CLARKSBURG, W.Va. (WBOY) — Right now, there are three active meteor showers. Their peak viewing times are approaching in the next few weeks, and they are, conveniently, all going to be on Saturday and Sunday.
For optimal meteor shower viewing, it’s best to be in an area with little or no light pollution.
According to NASA, the Perseid Meteor Shower is the best one happening this year, and viewers can see up to 100 meteors per hour. The shower became visible in the northern hemisphere on July 14 and will be around until Sept. 1.
If you want to see the Perseids at its peak, plan a night of stargazing for Aug. 12 or 13, according to NASA. For best viewing, NASA says to look during the pre-dawn hours, although meteors and fireballs could be visible as early as 10 p.m. The meteors will originate near the Perseid constellation and will be more easily-found constellation Cassiopeia.
The Perseids shower is expected to be very visible this year because the moon will not be as bright. This means the sky will be darker, making meteors more visible.
The Delta Aquariids are not usually as impressive as the Perseids, but without a noticeable peak, you have a longer window for possibly seeing meteors from this shower. According to the American Meteor Society, the shower will be visible primarily in the southern tropics between July 18 and Aug. 21, with an estimated peak around Sunday, July 30. The northern hemisphere is less likely to see the Delta Aquariids than the southern.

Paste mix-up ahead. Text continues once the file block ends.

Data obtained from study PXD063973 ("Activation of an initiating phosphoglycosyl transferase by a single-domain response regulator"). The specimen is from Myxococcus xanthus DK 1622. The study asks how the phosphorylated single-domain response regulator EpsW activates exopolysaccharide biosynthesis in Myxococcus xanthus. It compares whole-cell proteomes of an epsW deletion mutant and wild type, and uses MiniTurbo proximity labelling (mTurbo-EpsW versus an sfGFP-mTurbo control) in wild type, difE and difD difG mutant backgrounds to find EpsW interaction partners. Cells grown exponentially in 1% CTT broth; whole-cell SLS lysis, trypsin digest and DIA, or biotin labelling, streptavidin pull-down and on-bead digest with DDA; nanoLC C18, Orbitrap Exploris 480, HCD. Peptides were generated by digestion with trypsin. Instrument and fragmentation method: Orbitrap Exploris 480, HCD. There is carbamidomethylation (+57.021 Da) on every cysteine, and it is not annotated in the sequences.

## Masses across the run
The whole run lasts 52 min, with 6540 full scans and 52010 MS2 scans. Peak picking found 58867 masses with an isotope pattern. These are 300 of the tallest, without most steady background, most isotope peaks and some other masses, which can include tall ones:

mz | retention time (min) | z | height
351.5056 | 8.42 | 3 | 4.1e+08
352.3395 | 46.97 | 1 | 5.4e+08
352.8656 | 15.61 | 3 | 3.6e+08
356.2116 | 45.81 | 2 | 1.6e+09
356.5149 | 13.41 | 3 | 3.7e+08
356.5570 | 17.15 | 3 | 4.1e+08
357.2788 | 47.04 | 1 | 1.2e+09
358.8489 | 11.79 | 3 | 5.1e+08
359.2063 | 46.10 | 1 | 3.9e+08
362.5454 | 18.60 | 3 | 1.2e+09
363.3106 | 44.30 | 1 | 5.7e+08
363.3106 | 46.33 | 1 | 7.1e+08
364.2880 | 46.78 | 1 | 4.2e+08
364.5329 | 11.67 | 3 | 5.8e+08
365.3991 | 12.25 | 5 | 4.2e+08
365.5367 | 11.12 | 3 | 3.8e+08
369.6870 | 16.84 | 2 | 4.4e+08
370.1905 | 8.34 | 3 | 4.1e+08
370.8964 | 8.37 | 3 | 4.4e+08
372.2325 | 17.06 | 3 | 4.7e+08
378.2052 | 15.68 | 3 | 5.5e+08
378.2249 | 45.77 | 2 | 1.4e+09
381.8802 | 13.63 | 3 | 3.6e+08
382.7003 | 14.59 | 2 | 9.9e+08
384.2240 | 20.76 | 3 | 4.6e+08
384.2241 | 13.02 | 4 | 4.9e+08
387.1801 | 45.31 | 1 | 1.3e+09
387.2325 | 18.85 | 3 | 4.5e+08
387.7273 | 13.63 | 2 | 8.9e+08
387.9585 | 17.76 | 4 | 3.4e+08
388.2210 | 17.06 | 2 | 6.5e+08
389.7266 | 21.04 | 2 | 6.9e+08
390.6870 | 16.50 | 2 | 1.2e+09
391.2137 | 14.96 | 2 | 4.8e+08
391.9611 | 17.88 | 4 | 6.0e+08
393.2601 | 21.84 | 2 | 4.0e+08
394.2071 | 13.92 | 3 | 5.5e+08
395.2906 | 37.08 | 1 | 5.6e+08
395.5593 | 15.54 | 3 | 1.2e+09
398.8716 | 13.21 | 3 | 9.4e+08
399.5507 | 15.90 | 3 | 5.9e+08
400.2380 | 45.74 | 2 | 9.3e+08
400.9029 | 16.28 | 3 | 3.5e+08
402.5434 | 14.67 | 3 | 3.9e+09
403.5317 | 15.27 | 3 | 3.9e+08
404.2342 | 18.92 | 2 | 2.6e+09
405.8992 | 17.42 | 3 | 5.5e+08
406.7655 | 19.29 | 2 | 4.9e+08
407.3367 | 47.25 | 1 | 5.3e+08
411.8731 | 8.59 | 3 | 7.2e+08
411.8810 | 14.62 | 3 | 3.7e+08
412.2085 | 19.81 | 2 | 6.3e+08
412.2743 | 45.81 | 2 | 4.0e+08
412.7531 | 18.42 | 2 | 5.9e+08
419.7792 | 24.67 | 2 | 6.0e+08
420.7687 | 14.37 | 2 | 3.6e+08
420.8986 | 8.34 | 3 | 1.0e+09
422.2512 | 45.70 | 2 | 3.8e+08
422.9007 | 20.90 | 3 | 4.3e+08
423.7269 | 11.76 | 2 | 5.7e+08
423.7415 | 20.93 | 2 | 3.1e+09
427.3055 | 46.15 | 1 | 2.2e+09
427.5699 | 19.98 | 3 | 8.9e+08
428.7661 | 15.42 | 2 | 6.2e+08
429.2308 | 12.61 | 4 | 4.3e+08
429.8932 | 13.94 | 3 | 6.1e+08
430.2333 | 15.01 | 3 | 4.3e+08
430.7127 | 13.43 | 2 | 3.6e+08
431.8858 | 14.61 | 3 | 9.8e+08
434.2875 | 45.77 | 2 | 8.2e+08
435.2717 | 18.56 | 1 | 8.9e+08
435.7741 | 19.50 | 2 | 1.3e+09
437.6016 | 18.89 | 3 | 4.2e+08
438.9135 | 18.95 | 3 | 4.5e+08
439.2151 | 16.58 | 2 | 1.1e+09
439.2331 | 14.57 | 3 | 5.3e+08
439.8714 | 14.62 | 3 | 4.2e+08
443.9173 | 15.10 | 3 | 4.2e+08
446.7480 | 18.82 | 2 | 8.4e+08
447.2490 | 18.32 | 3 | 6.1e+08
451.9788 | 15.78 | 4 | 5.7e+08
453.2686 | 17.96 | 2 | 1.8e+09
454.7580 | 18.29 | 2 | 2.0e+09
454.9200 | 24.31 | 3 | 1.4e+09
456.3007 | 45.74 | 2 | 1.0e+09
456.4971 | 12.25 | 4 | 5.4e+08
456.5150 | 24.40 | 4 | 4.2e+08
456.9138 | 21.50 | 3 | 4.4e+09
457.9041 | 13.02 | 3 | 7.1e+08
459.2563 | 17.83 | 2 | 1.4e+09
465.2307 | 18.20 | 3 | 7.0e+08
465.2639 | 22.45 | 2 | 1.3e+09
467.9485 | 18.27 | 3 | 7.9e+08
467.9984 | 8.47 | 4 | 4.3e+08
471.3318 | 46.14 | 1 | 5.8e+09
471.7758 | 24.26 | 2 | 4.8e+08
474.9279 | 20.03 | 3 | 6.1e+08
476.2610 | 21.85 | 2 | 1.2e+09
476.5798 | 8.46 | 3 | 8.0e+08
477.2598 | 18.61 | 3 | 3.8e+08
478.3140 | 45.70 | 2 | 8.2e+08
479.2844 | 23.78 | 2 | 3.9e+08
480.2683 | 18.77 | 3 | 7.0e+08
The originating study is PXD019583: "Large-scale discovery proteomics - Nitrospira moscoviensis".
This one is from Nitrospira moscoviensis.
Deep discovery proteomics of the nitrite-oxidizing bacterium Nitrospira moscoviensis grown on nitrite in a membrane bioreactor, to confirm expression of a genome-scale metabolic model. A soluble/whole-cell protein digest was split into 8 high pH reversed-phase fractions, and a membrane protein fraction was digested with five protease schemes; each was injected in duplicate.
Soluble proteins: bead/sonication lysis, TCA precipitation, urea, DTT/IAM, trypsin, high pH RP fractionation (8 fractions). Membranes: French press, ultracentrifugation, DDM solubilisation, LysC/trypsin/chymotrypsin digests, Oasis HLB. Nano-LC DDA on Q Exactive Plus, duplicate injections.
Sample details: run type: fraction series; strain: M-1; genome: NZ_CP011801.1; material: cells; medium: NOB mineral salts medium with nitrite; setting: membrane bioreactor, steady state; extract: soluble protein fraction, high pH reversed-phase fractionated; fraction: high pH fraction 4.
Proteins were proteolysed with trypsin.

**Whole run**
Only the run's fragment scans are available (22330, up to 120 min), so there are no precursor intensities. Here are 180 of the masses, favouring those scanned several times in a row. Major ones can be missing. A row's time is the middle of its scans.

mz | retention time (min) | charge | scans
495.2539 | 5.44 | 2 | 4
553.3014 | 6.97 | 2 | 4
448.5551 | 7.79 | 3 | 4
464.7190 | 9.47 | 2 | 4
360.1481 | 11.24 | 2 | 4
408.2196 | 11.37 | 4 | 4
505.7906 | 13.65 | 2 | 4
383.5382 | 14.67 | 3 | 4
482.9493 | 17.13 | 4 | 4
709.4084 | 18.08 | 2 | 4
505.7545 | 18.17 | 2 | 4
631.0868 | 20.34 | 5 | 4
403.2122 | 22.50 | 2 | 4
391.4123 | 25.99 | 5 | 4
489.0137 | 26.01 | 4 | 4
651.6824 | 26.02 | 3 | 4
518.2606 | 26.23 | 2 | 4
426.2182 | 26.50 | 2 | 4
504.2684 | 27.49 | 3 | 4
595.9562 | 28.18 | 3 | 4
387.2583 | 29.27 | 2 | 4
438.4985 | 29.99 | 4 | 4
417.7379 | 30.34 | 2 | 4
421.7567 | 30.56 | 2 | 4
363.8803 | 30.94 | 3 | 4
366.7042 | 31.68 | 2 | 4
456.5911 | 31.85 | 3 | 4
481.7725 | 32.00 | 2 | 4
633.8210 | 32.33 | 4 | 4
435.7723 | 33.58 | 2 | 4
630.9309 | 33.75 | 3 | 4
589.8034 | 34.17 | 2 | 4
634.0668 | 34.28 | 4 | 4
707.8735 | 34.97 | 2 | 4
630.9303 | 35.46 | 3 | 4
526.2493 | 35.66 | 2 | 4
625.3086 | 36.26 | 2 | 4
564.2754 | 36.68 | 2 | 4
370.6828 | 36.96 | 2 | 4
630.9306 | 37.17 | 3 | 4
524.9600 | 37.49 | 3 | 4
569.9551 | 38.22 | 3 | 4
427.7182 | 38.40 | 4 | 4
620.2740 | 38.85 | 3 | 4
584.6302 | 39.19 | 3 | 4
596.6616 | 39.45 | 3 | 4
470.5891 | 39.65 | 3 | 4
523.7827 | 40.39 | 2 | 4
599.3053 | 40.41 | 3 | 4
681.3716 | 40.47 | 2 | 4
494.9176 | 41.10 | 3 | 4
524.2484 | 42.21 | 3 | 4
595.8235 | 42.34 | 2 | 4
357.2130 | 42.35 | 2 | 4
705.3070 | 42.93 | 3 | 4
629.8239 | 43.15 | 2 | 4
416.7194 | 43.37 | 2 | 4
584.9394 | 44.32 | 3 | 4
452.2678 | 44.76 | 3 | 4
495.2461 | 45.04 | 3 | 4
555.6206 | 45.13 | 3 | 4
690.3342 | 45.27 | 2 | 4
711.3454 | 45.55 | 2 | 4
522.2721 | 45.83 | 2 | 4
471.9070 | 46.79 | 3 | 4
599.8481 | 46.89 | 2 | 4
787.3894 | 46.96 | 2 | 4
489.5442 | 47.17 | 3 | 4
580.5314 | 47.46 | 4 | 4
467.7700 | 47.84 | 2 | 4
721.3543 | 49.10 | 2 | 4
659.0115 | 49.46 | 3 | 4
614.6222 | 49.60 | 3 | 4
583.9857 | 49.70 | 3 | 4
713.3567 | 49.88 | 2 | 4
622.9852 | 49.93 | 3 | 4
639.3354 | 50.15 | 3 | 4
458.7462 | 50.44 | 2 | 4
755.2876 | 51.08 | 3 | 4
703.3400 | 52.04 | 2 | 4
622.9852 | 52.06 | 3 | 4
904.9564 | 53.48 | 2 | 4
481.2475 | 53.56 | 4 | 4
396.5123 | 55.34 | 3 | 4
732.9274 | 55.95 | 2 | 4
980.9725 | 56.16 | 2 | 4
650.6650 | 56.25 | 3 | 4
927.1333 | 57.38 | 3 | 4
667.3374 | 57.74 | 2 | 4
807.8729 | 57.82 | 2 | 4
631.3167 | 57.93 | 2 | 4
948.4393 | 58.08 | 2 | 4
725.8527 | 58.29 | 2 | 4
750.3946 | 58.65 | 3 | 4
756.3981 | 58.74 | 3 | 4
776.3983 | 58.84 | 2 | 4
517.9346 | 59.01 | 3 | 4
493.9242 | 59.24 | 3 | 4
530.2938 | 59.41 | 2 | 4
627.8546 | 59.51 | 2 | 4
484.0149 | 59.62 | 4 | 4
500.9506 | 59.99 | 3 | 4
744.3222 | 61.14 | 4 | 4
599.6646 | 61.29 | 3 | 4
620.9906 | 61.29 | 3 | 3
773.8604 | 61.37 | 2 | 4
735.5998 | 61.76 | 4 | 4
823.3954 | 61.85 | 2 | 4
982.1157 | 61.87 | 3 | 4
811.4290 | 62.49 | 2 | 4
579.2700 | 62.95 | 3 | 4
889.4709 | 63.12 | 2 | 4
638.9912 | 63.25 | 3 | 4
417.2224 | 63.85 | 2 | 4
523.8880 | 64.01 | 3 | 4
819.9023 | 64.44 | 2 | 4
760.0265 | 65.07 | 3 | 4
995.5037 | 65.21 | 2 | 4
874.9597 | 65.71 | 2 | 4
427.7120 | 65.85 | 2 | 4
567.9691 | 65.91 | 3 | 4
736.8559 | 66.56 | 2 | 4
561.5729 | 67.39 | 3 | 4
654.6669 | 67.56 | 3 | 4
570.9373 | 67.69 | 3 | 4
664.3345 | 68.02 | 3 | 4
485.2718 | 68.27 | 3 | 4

July 30 is also a full moon, making 2023 less favorable for seeing the Delta Aquariids. Those who want to look for them should look toward the Delta Aquarii constellation from around 2 a.m. to dawn.
If you want a double chance to see more fireballs, July 30 might be your night, because in addition to the Delta Aquariids, the Alpha Capricornids are also expected to peak that night in 2023. The Alpha Capricornids are visible from July 7 to Aug. 15 but are considered much weaker than the other showers listed above, with only about five meteors visible per hour, but according to the AMS, the shower can have some pretty impressive fireballs in lower quantities.
The shower can also be seen equally as well in the northern and southern hemispheres.